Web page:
Ohio State football: What questions remain after spring practice?

Ohio State football wrapped up spring football with the usual good feelings found anywhere this time of year when there are no games to lose.

The passing game looks strong. The running backs room is deep. A majority of starters return on the offensive line, and the defense appears energized by new management.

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Of course, not every issue has been squared away.

Roster churn has always been a major part of college football, and that has only increased since the introduction of the transfer portal — especially with the addition of a provision allowing players to transfer one time and be eligible immediately.

Ohio State head coach Ryan Day said he prefers to build with the players he has, but adding talent via the portal is always going to be a consideration.

With all that in mind, here is a look at the issues Day and his staff still need to work out before Notre Dame comes to Columbus to open the season Sept. 3.

1. Offensive line depth

The Buckeyes are set as far as a top five — probably.

Dawand Jones, Paris Johnson Jr. and Luke Wypler were all at least solid starters last year, and their development arrows are pointing up heading into 2022.

Matt Jones has shown enough in relief the last two seasons to assume he will be a strong addition to the starting lineup at guard, and new left guard Donovan Jackson is a five-star talent who found his way into the two-deep last season despite not arriving until summer so there is reason to be bullish on him.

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Johnson was a five-star recruit, too, so it is generally being assumed he will excel at left tackle after starting at right guard last season.

Will he? That remains to be seen, but a bigger question is who steps in if someone is injured.

The line was short on numbers at the end of the spring, but that is not unusual.

Incoming freshmen Tegra Tshabola (of Lakota West), Carson Hinzman and Avery Henry will give new line coach Justin Frye more to work with, but he will be challenged to get older backups Josh Fryar, Enokk Vimahi, Ben Christman, Trey Leroux and Grant Toutant ready to play if they are called upon.

2. Safety

While having a reliable offensive line has always been a key part of winning football games, the importance of safety play has grown in recent years with the rise of the passing game.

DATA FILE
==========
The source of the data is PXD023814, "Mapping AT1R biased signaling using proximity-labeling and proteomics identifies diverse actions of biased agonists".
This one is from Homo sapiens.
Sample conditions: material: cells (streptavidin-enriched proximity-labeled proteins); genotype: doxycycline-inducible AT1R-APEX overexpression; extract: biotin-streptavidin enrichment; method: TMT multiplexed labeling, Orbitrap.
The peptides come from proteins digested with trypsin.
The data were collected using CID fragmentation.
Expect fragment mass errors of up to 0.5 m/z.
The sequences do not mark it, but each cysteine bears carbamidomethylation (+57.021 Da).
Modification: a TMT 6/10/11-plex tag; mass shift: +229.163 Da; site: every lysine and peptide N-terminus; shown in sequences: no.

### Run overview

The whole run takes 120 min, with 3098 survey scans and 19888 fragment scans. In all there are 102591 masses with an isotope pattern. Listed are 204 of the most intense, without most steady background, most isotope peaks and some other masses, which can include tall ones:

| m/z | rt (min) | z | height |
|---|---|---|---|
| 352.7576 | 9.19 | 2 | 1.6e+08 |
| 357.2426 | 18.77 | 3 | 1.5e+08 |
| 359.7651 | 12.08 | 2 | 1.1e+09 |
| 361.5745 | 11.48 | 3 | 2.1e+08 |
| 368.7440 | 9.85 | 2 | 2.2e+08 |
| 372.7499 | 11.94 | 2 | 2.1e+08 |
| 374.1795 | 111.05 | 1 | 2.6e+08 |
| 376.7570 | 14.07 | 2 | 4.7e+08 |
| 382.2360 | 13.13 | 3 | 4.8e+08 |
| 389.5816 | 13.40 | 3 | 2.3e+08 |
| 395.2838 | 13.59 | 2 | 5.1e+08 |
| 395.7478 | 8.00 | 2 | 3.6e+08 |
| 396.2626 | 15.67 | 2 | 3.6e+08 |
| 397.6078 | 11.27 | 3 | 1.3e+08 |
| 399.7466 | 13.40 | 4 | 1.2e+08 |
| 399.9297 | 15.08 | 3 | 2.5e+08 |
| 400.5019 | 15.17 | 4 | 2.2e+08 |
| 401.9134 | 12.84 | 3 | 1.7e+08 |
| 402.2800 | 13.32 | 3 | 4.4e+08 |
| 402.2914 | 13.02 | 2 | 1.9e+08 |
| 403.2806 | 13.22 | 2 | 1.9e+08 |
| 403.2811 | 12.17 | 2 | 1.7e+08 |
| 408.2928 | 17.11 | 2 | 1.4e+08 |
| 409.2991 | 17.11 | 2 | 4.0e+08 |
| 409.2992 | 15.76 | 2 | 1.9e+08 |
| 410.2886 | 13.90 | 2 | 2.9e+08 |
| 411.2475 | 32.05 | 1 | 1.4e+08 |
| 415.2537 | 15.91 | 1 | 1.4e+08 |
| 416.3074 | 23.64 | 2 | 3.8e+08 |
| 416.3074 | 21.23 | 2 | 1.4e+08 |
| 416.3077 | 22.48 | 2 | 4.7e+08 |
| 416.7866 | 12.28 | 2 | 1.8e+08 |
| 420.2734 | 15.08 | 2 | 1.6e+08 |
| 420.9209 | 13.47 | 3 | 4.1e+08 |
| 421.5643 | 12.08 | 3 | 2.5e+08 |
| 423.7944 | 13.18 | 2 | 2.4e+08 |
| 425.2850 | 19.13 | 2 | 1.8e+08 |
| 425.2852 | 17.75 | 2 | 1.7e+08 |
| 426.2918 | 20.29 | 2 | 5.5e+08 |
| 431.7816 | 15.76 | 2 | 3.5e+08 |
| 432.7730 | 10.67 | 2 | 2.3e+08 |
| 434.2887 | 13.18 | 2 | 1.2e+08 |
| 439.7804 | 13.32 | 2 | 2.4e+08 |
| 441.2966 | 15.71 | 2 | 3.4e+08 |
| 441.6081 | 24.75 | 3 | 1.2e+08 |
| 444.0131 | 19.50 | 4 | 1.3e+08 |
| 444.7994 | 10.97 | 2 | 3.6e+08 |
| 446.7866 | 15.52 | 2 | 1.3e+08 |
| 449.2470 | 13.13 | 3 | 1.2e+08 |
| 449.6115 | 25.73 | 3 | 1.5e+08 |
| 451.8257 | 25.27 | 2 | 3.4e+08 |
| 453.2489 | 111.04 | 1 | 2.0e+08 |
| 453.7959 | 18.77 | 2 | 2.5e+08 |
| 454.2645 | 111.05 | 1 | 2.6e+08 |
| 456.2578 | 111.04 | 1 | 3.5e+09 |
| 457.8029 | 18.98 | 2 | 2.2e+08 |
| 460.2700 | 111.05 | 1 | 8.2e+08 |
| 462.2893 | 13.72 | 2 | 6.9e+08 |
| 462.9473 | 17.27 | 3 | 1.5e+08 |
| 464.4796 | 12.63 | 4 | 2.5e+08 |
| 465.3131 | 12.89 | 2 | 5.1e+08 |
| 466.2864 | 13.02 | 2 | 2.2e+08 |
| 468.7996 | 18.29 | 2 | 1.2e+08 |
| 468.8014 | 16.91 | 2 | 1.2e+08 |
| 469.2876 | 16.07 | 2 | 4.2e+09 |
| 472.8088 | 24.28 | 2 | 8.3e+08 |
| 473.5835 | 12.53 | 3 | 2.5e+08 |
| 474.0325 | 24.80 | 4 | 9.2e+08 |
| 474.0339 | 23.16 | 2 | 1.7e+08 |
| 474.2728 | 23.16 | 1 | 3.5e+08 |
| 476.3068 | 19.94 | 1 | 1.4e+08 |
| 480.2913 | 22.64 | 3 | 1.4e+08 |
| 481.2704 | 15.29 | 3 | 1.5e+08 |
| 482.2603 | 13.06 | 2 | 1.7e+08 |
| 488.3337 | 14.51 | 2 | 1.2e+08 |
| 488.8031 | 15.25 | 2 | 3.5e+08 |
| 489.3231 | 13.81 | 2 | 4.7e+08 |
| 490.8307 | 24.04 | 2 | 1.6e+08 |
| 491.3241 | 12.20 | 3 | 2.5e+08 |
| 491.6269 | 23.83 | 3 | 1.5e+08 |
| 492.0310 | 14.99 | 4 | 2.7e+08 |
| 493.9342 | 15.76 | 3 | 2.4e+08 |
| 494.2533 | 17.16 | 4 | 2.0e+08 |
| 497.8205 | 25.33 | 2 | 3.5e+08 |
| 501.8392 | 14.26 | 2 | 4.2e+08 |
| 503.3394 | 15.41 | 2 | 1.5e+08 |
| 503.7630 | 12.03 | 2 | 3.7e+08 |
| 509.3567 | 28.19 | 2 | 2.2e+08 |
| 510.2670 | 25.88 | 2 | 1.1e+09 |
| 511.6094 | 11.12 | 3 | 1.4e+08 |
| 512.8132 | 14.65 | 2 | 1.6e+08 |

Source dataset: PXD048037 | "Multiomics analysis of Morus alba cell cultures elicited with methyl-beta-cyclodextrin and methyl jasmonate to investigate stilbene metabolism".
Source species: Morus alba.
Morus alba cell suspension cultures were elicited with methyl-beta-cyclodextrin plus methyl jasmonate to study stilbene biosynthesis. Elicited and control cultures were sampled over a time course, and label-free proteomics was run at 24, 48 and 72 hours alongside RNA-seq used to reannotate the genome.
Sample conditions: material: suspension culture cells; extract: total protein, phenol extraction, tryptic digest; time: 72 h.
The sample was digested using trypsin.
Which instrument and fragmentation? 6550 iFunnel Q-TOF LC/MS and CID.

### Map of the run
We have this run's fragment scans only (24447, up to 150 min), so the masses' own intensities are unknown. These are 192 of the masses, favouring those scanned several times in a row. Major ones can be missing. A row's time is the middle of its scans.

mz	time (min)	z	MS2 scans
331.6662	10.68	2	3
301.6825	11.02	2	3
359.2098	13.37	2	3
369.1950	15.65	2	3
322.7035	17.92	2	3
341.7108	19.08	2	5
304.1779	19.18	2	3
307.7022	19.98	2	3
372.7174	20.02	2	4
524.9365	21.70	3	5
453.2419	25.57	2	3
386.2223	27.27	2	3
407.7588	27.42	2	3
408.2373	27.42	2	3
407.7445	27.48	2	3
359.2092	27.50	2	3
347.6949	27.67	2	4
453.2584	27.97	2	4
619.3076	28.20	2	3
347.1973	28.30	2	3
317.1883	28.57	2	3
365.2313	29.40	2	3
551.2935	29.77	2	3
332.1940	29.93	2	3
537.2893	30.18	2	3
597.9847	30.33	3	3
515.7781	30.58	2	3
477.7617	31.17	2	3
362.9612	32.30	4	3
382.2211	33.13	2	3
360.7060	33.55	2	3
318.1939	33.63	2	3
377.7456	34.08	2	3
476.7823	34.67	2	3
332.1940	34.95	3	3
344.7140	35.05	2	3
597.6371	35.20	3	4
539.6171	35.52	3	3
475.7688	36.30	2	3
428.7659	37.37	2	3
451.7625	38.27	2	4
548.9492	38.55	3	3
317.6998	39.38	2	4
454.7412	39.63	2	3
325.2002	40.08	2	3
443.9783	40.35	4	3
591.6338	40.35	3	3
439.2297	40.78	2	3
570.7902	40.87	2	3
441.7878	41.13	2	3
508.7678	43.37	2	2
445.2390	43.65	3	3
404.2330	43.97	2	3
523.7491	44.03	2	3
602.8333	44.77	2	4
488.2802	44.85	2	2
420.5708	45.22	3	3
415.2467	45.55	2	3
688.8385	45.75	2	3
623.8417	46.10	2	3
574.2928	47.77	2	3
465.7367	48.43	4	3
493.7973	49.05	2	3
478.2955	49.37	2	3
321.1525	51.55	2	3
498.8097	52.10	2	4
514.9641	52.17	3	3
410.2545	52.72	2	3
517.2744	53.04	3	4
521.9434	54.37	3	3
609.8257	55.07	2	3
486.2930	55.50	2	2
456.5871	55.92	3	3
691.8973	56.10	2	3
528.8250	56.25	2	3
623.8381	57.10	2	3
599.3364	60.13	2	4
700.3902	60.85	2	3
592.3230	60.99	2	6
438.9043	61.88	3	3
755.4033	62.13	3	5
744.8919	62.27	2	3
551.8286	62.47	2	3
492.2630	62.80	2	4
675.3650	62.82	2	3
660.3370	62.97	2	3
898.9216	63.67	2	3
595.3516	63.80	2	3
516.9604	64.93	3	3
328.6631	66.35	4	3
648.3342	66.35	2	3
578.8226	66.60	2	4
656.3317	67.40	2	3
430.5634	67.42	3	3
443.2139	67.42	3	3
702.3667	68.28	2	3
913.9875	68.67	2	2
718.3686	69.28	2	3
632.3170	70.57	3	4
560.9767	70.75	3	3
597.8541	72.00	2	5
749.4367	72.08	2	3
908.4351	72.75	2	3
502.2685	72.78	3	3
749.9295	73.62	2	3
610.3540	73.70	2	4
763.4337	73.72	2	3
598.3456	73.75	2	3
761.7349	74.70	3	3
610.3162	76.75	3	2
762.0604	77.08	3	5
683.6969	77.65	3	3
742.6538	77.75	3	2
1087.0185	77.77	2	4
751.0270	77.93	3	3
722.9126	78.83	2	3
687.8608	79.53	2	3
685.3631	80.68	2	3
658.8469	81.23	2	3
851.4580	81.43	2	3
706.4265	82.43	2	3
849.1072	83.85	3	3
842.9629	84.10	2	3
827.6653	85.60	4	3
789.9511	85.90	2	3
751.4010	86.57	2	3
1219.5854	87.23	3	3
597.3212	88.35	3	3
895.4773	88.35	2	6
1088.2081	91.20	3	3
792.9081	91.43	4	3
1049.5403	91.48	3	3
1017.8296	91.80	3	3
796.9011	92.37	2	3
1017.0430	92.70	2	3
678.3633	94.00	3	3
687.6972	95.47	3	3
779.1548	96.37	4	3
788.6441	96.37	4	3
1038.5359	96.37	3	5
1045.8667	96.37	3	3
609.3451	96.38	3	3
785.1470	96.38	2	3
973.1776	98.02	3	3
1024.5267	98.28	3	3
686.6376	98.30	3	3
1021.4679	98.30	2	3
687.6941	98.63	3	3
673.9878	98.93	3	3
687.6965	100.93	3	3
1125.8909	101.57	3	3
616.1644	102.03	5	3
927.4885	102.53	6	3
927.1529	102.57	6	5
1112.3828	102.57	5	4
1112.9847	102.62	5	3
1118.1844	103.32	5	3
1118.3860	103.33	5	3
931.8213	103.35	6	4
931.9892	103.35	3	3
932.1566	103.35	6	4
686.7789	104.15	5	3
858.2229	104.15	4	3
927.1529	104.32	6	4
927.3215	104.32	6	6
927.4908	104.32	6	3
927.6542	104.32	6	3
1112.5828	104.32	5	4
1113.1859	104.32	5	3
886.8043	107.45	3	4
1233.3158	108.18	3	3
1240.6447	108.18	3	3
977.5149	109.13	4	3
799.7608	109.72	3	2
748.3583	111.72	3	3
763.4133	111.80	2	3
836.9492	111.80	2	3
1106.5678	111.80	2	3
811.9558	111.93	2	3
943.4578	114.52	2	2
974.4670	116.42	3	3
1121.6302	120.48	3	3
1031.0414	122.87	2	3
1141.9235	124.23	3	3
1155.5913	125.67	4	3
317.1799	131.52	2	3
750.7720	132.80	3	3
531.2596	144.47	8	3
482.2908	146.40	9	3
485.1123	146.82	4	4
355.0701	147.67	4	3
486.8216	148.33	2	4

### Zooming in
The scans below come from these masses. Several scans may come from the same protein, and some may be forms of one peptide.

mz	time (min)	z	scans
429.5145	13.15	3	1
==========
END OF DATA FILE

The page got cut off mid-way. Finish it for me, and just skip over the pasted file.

New defensive coordinator Jim Knowles needs three full-time safeties for his base defense, but does he have that many?

Ronnie Hickman and Tanner McCalister look ready to go at “Adjuster” (middle/free safety) and Nickel, respectively, but the third spot is more of a question. The hope appears to be Josh Proctor can fill the Bandit (boundary or weak-side safety), but he is a fifth-year senior who has yet to be a stater for a full season and is coming off a nasty broken leg. Pre-injury, the question with Proctor was also consistency, not talent.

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Who will back them up is an even bigger question.

Day confirmed Ohio State does not lack bodies at the position, but there are few players he would classify as “game ready.” Candidates Kourt Williams, Jantzen Dunn and Lathan Ransom (who has played a fair amount of snaps but is less than four months removed from a Rose Bowl leg injury) were not full-go at the end of spring so what they can do remains somewhat of a mystery.

The top reserve candidates at Bandit and Adjuster could be true freshmen Kye Stokes, who looked good in the spring game, and Sonny Styles, a five-star prospect who will enroll this summer but is on the very young side after deciding to skip his senior season at Pickerington Central.

Cam Martinez, McCalister’s backup at nickel, looked good at times last year, so that spot could be more fortified than the others.

3. Cornerback depth

Previous cornerbacks coach Kerry Coombs liked to have a three-man rotation at the position.

As a long-time NFL coach, Tim Walton may not have the same philosophy, but his options get very young and inexperienced behind returning starters Denzel Burke and Cameron Brown.

There are only four other scholarship corners on the roster, and all of them are first- or second-year players with little or no college playing time.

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4. Defensive front seven depth chart

The situation up front is a little like safety, but coach Larry Johnson has many more big bodies to choose from.

He will be able to go eight-deep with players who saw at least 100 snaps last season, and half of those players are seniors in eligibility.

Who will be the playmakers, though? That has been lacking over the last two seasons, and potential not turning into production has held back the Ohio State defense.

The answers could come from the sophomore class in the form of five-star ends Jack Sawyer and J.T. Tuimoloau along with tackle Tyleik Williams.

Similarly, linebacker is a position that has lots of veterans but few sure things. The rotation there was never really sorted out last season, and the defense suffered as a result so that is something Knowles will want to avoid this fall.

5. Receiver depth

This is a first-world problem for sure as Ohio State has a receiving room that is the envy of most, if not all, of the country.

Coach Brian Hartline’s top three of Jaxon Smith-Njigba, Marvin Harrison Jr. and Emeka Egbuka are all mega-talented and have shown what they can do on the field, at least in glimpses in the case of the latter two.

Sophomore Jayden Ballard had the type of spring that appears to have put him solidly in line to get more playing time, but the rest of the room is made up of older players who have had a hard time staying healthy (Kam Babb, Julian Fleming) or are true freshmen.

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